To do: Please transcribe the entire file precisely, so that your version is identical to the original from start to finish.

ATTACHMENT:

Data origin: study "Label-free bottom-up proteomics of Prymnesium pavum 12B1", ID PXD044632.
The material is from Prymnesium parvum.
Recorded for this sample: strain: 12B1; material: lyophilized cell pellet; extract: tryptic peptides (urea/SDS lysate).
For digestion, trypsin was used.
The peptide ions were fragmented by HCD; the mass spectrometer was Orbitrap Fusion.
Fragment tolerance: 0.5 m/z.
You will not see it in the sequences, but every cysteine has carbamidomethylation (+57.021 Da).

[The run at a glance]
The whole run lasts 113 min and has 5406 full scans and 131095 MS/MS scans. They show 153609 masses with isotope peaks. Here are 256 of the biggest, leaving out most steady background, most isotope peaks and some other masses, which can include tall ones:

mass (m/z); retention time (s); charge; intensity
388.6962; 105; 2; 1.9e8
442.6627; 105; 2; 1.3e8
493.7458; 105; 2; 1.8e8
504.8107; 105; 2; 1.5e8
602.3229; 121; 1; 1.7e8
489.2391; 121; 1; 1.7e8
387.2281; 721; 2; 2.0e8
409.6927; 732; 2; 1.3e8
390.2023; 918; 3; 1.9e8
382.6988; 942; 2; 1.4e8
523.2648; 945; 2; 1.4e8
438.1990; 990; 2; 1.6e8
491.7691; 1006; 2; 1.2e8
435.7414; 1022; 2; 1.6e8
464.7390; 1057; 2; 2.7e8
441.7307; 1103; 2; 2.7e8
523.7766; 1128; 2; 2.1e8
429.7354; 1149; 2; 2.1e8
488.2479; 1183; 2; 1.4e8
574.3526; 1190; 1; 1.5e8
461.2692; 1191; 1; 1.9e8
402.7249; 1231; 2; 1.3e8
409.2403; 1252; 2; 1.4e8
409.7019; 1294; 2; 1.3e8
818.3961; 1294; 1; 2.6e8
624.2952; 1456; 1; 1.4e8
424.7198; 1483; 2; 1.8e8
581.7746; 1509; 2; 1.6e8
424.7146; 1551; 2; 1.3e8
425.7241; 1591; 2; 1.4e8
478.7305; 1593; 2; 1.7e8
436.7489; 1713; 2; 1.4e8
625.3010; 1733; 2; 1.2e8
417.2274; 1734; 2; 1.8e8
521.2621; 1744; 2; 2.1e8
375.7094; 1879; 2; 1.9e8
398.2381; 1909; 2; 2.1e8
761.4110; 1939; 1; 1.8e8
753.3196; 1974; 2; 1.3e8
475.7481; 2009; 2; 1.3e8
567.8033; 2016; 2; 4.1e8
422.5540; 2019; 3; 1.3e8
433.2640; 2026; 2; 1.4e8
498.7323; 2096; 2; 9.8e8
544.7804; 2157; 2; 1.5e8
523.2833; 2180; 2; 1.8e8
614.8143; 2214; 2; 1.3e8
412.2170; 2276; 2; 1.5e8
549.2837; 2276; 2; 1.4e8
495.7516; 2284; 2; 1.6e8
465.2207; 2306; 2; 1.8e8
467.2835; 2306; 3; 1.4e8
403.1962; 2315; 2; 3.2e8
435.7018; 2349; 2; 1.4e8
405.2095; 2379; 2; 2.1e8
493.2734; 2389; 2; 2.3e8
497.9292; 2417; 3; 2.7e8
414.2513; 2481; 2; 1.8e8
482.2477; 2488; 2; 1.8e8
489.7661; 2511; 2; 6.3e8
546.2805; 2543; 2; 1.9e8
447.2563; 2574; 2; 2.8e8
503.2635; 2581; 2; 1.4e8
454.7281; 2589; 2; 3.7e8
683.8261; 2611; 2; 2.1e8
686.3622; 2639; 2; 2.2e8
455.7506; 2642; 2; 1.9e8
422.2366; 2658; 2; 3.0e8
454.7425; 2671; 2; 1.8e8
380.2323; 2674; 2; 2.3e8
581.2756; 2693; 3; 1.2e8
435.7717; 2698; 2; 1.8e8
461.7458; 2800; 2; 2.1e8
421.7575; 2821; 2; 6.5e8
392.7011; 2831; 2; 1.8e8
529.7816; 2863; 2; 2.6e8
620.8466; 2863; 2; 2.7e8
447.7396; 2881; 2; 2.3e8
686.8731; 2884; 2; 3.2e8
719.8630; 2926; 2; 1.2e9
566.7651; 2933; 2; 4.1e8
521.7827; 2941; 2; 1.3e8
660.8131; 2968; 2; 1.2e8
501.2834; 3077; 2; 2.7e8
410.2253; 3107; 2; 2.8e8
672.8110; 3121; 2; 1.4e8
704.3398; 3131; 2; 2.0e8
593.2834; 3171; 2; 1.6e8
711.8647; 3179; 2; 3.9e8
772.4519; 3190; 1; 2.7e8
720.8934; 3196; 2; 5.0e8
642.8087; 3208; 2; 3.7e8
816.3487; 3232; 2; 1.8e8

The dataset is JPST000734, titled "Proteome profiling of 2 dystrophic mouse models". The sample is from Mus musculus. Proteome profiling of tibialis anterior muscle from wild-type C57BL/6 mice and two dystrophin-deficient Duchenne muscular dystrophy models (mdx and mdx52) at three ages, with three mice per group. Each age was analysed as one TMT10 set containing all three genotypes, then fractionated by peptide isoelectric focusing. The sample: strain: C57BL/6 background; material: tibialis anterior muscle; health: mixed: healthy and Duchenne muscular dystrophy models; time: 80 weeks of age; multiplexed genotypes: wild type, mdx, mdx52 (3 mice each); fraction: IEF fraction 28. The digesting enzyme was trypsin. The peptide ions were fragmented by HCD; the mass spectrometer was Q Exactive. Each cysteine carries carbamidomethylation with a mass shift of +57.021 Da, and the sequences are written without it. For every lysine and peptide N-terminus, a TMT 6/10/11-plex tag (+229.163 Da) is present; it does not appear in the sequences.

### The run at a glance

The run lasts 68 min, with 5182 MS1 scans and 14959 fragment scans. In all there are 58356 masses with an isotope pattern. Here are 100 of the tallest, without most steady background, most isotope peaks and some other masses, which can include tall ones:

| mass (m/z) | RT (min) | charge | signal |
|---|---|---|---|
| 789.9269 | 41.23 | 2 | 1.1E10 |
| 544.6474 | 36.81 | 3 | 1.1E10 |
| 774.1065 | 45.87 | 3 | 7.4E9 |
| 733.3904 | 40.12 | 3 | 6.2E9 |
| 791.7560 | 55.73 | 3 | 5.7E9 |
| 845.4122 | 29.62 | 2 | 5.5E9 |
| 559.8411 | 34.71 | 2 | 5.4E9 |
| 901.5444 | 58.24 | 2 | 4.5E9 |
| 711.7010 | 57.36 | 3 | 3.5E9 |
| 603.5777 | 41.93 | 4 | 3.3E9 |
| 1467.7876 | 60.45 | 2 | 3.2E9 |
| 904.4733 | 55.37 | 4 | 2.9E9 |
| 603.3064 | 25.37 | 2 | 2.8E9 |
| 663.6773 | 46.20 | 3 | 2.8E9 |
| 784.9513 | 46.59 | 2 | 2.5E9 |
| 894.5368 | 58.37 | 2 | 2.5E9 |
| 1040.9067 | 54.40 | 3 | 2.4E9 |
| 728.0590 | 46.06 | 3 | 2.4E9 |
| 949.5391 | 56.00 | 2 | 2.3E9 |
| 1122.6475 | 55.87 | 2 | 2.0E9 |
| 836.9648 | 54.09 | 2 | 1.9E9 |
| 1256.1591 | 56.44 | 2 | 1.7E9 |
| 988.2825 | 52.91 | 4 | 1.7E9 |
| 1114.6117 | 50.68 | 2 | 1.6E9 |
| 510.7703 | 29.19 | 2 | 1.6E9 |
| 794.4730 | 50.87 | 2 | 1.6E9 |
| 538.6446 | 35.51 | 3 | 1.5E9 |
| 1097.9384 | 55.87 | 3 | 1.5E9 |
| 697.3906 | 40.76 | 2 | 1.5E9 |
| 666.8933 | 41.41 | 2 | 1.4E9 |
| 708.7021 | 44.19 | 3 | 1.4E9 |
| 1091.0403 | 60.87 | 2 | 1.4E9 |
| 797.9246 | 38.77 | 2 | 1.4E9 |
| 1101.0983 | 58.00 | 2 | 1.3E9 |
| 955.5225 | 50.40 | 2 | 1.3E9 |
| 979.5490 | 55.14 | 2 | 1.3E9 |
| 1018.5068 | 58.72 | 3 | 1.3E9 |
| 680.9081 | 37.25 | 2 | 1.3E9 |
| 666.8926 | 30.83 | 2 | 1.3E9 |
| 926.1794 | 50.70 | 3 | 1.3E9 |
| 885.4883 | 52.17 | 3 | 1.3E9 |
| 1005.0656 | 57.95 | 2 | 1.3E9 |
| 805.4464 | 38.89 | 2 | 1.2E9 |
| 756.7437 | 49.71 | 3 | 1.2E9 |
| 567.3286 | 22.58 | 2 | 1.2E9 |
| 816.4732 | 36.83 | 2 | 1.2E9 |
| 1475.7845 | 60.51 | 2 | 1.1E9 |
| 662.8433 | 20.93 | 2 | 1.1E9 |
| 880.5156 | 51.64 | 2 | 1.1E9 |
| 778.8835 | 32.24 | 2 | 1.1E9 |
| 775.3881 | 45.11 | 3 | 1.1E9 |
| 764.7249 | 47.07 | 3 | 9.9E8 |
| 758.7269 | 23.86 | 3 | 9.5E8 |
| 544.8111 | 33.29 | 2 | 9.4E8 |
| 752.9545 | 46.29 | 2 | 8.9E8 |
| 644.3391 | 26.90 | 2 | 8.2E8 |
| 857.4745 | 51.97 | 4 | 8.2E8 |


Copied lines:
Data origin: study "Label-free bottom-up proteomics of Prymnesium pavum 12B1", ID PXD044632.
The material is from Prymnesium parvum.
Recorded for this sample: strain: 12B1; material: lyophilized cell pellet; extract: tryptic peptides (urea/SDS lysate).
For digestion, trypsin was used.
The peptide ions were fragmented by HCD; the mass spectrometer was Orbitrap Fusion.
Fragment tolerance: 0.5 m/z.
You will not see it in the sequences, but every cysteine has carbamidomethylation (+57.021 Da).

[The run at a glance]
The whole run lasts 113 min and has 5406 full scans and 131095 MS/MS scans. They show 153609 masses with isotope peaks. Here are 256 of the biggest, leaving out most steady background, most isotope peaks and some other masses, which can include tall ones:

mass (m/z); retention time (s); charge; intensity
388.6962; 105; 2; 1.9e8
442.6627; 105; 2; 1.3e8
493.7458; 105; 2; 1.8e8
504.8107; 105; 2; 1.5e8
602.3229; 121; 1; 1.7e8
489.2391; 121; 1; 1.7e8
387.2281; 721; 2; 2.0e8
409.6927; 732; 2; 1.3e8
390.2023; 918; 3; 1.9e8
382.6988; 942; 2; 1.4e8
523.2648; 945; 2; 1.4e8
438.1990; 990; 2; 1.6e8
491.7691; 1006; 2; 1.2e8
435.7414; 1022; 2; 1.6e8
464.7390; 1057; 2; 2.7e8
441.7307; 1103; 2; 2.7e8
523.7766; 1128; 2; 2.1e8
429.7354; 1149; 2; 2.1e8
488.2479; 1183; 2; 1.4e8
574.3526; 1190; 1; 1.5e8
461.2692; 1191; 1; 1.9e8
402.7249; 1231; 2; 1.3e8
409.2403; 1252; 2; 1.4e8
409.7019; 1294; 2; 1.3e8
818.3961; 1294; 1; 2.6e8
624.2952; 1456; 1; 1.4e8
424.7198; 1483; 2; 1.8e8
581.7746; 1509; 2; 1.6e8
424.7146; 1551; 2; 1.3e8
425.7241; 1591; 2; 1.4e8
478.7305; 1593; 2; 1.7e8
436.7489; 1713; 2; 1.4e8
625.3010; 1733; 2; 1.2e8
417.2274; 1734; 2; 1.8e8
521.2621; 1744; 2; 2.1e8
375.7094; 1879; 2; 1.9e8
398.2381; 1909; 2; 2.1e8
761.4110; 1939; 1; 1.8e8
753.3196; 1974; 2; 1.3e8
475.7481; 2009; 2; 1.3e8
567.8033; 2016; 2; 4.1e8
422.5540; 2019; 3; 1.3e8
433.2640; 2026; 2; 1.4e8
498.7323; 2096; 2; 9.8e8
544.7804; 2157; 2; 1.5e8
523.2833; 2180; 2; 1.8e8
614.8143; 2214; 2; 1.3e8
412.2170; 2276; 2; 1.5e8
549.2837; 2276; 2; 1.4e8
495.7516; 2284; 2; 1.6e8
465.2207; 2306; 2; 1.8e8
467.2835; 2306; 3; 1.4e8
403.1962; 2315; 2; 3.2e8
435.7018; 2349; 2; 1.4e8
405.2095; 2379; 2; 2.1e8
493.2734; 2389; 2; 2.3e8
497.9292; 2417; 3; 2.7e8
414.2513; 2481; 2; 1.8e8
482.2477; 2488; 2; 1.8e8
489.7661; 2511; 2; 6.3e8
546.2805; 2543; 2; 1.9e8
447.2563; 2574; 2; 2.8e8
503.2635; 2581; 2; 1.4e8
454.7281; 2589; 2; 3.7e8
683.8261; 2611; 2; 2.1e8
686.3622; 2639; 2; 2.2e8
455.7506; 2642; 2; 1.9e8
422.2366; 2658; 2; 3.0e8
454.7425; 2671; 2; 1.8e8
380.2323; 2674; 2; 2.3e8
581.2756; 2693; 3; 1.2e8
435.7717; 2698; 2; 1.8e8
461.7458; 2800; 2; 2.1e8
421.7575; 2821; 2; 6.5e8
392.7011; 2831; 2; 1.8e8
529.7816; 2863; 2; 2.6e8
620.8466; 2863; 2; 2.7e8
447.7396; 2881; 2; 2.3e8
686.8731; 2884; 2; 3.2e8
719.8630; 2926; 2; 1.2e9
566.7651; 2933; 2; 4.1e8
521.7827; 2941; 2; 1.3e8
660.8131; 2968; 2; 1.2e8
501.2834; 3077; 2; 2.7e8
410.2253; 3107; 2; 2.8e8
672.8110; 3121; 2; 1.4e8
704.3398; 3131; 2; 2.0e8
593.2834; 3171; 2; 1.6e8
711.8647; 3179; 2; 3.9e8
772.4519; 3190; 1; 2.7e8
720.8934; 3196; 2; 5.0e8
642.8087; 3208; 2; 3.7e8
816.3487; 3232; 2; 1.8e8

The dataset is JPST000734, titled "Proteome profiling of 2 dystrophic mouse models". The sample is from Mus musculus. Proteome profiling of tibialis anterior muscle from wild-type C57BL/6 mice and two dystrophin-deficient Duchenne muscular dystrophy models (mdx and mdx52) at three ages, with three mice per group. Each age was analysed as one TMT10 set containing all three genotypes, then fractionated by peptide isoelectric focusing. The sample: strain: C57BL/6 background; material: tibialis anterior muscle; health: mixed: healthy and Duchenne muscular dystrophy models; time: 80 weeks of age; multiplexed genotypes: wild type, mdx, mdx52 (3 mice each); fraction: IEF fraction 28. The digesting enzyme was trypsin. The peptide ions were fragmented by HCD; the mass spectrometer was Q Exactive. Each cysteine carries carbamidomethylation with a mass shift of +57.021 Da, and the sequences are written without it. For every lysine and peptide N-terminus, a TMT 6/10/11-plex tag (+229.163 Da) is present; it does not appear in the sequences.

### The run at a glance

The run lasts 68 min, with 5182 MS1 scans and 14959 fragment scans. In all there are 58356 masses with an isotope pattern. Here are 100 of the tallest, without most steady background, most isotope peaks and some other masses, which can include tall ones:

| mass (m/z) | RT (min) | charge | signal |
|---|---|---|---|
| 789.9269 | 41.23 | 2 | 1.1E10 |
| 544.6474 | 36.81 | 3 | 1.1E10 |
| 774.1065 | 45.87 | 3 | 7.4E9 |
| 733.3904 | 40.12 | 3 | 6.2E9 |
| 791.7560 | 55.73 | 3 | 5.7E9 |
| 845.4122 | 29.62 | 2 | 5.5E9 |
| 559.8411 | 34.71 | 2 | 5.4E9 |
| 901.5444 | 58.24 | 2 | 4.5E9 |
| 711.7010 | 57.36 | 3 | 3.5E9 |
| 603.5777 | 41.93 | 4 | 3.3E9 |
| 1467.7876 | 60.45 | 2 | 3.2E9 |
| 904.4733 | 55.37 | 4 | 2.9E9 |
| 603.3064 | 25.37 | 2 | 2.8E9 |
| 663.6773 | 46.20 | 3 | 2.8E9 |
| 784.9513 | 46.59 | 2 | 2.5E9 |
| 894.5368 | 58.37 | 2 | 2.5E9 |
| 1040.9067 | 54.40 | 3 | 2.4E9 |
| 728.0590 | 46.06 | 3 | 2.4E9 |
| 949.5391 | 56.00 | 2 | 2.3E9 |
| 1122.6475 | 55.87 | 2 | 2.0E9 |
| 836.9648 | 54.09 | 2 | 1.9E9 |
| 1256.1591 | 56.44 | 2 | 1.7E9 |
| 988.2825 | 52.91 | 4 | 1.7E9 |
| 1114.6117 | 50.68 | 2 | 1.6E9 |
| 510.7703 | 29.19 | 2 | 1.6E9 |
| 794.4730 | 50.87 | 2 | 1.6E9 |
| 538.6446 | 35.51 | 3 | 1.5E9 |
| 1097.9384 | 55.87 | 3 | 1.5E9 |
| 697.3906 | 40.76 | 2 | 1.5E9 |
| 666.8933 | 41.41 | 2 | 1.4E9 |
| 708.7021 | 44.19 | 3 | 1.4E9 |
| 1091.0403 | 60.87 | 2 | 1.4E9 |
| 797.9246 | 38.77 | 2 | 1.4E9 |
| 1101.0983 | 58.00 | 2 | 1.3E9 |
| 955.5225 | 50.40 | 2 | 1.3E9 |
| 979.5490 | 55.14 | 2 | 1.3E9 |
| 1018.5068 | 58.72 | 3 | 1.3E9 |
| 680.9081 | 37.25 | 2 | 1.3E9 |
| 666.8926 | 30.83 | 2 | 1.3E9 |
| 926.1794 | 50.70 | 3 | 1.3E9 |
| 885.4883 | 52.17 | 3 | 1.3E9 |
| 1005.0656 | 57.95 | 2 | 1.3E9 |
| 805.4464 | 38.89 | 2 | 1.2E9 |
| 756.7437 | 49.71 | 3 | 1.2E9 |
| 567.3286 | 22.58 | 2 | 1.2E9 |
| 816.4732 | 36.83 | 2 | 1.2E9 |
| 1475.7845 | 60.51 | 2 | 1.1E9 |
| 662.8433 | 20.93 | 2 | 1.1E9 |
| 880.5156 | 51.64 | 2 | 1.1E9 |
| 778.8835 | 32.24 | 2 | 1.1E9 |
| 775.3881 | 45.11 | 3 | 1.1E9 |
| 764.7249 | 47.07 | 3 | 9.9E8 |
| 758.7269 | 23.86 | 3 | 9.5E8 |
| 544.8111 | 33.29 | 2 | 9.4E8 |
| 752.9545 | 46.29 | 2 | 8.9E8 |
| 644.3391 | 26.90 | 2 | 8.2E8 |
| 857.4745 | 51.97 | 4 | 8.2E8 |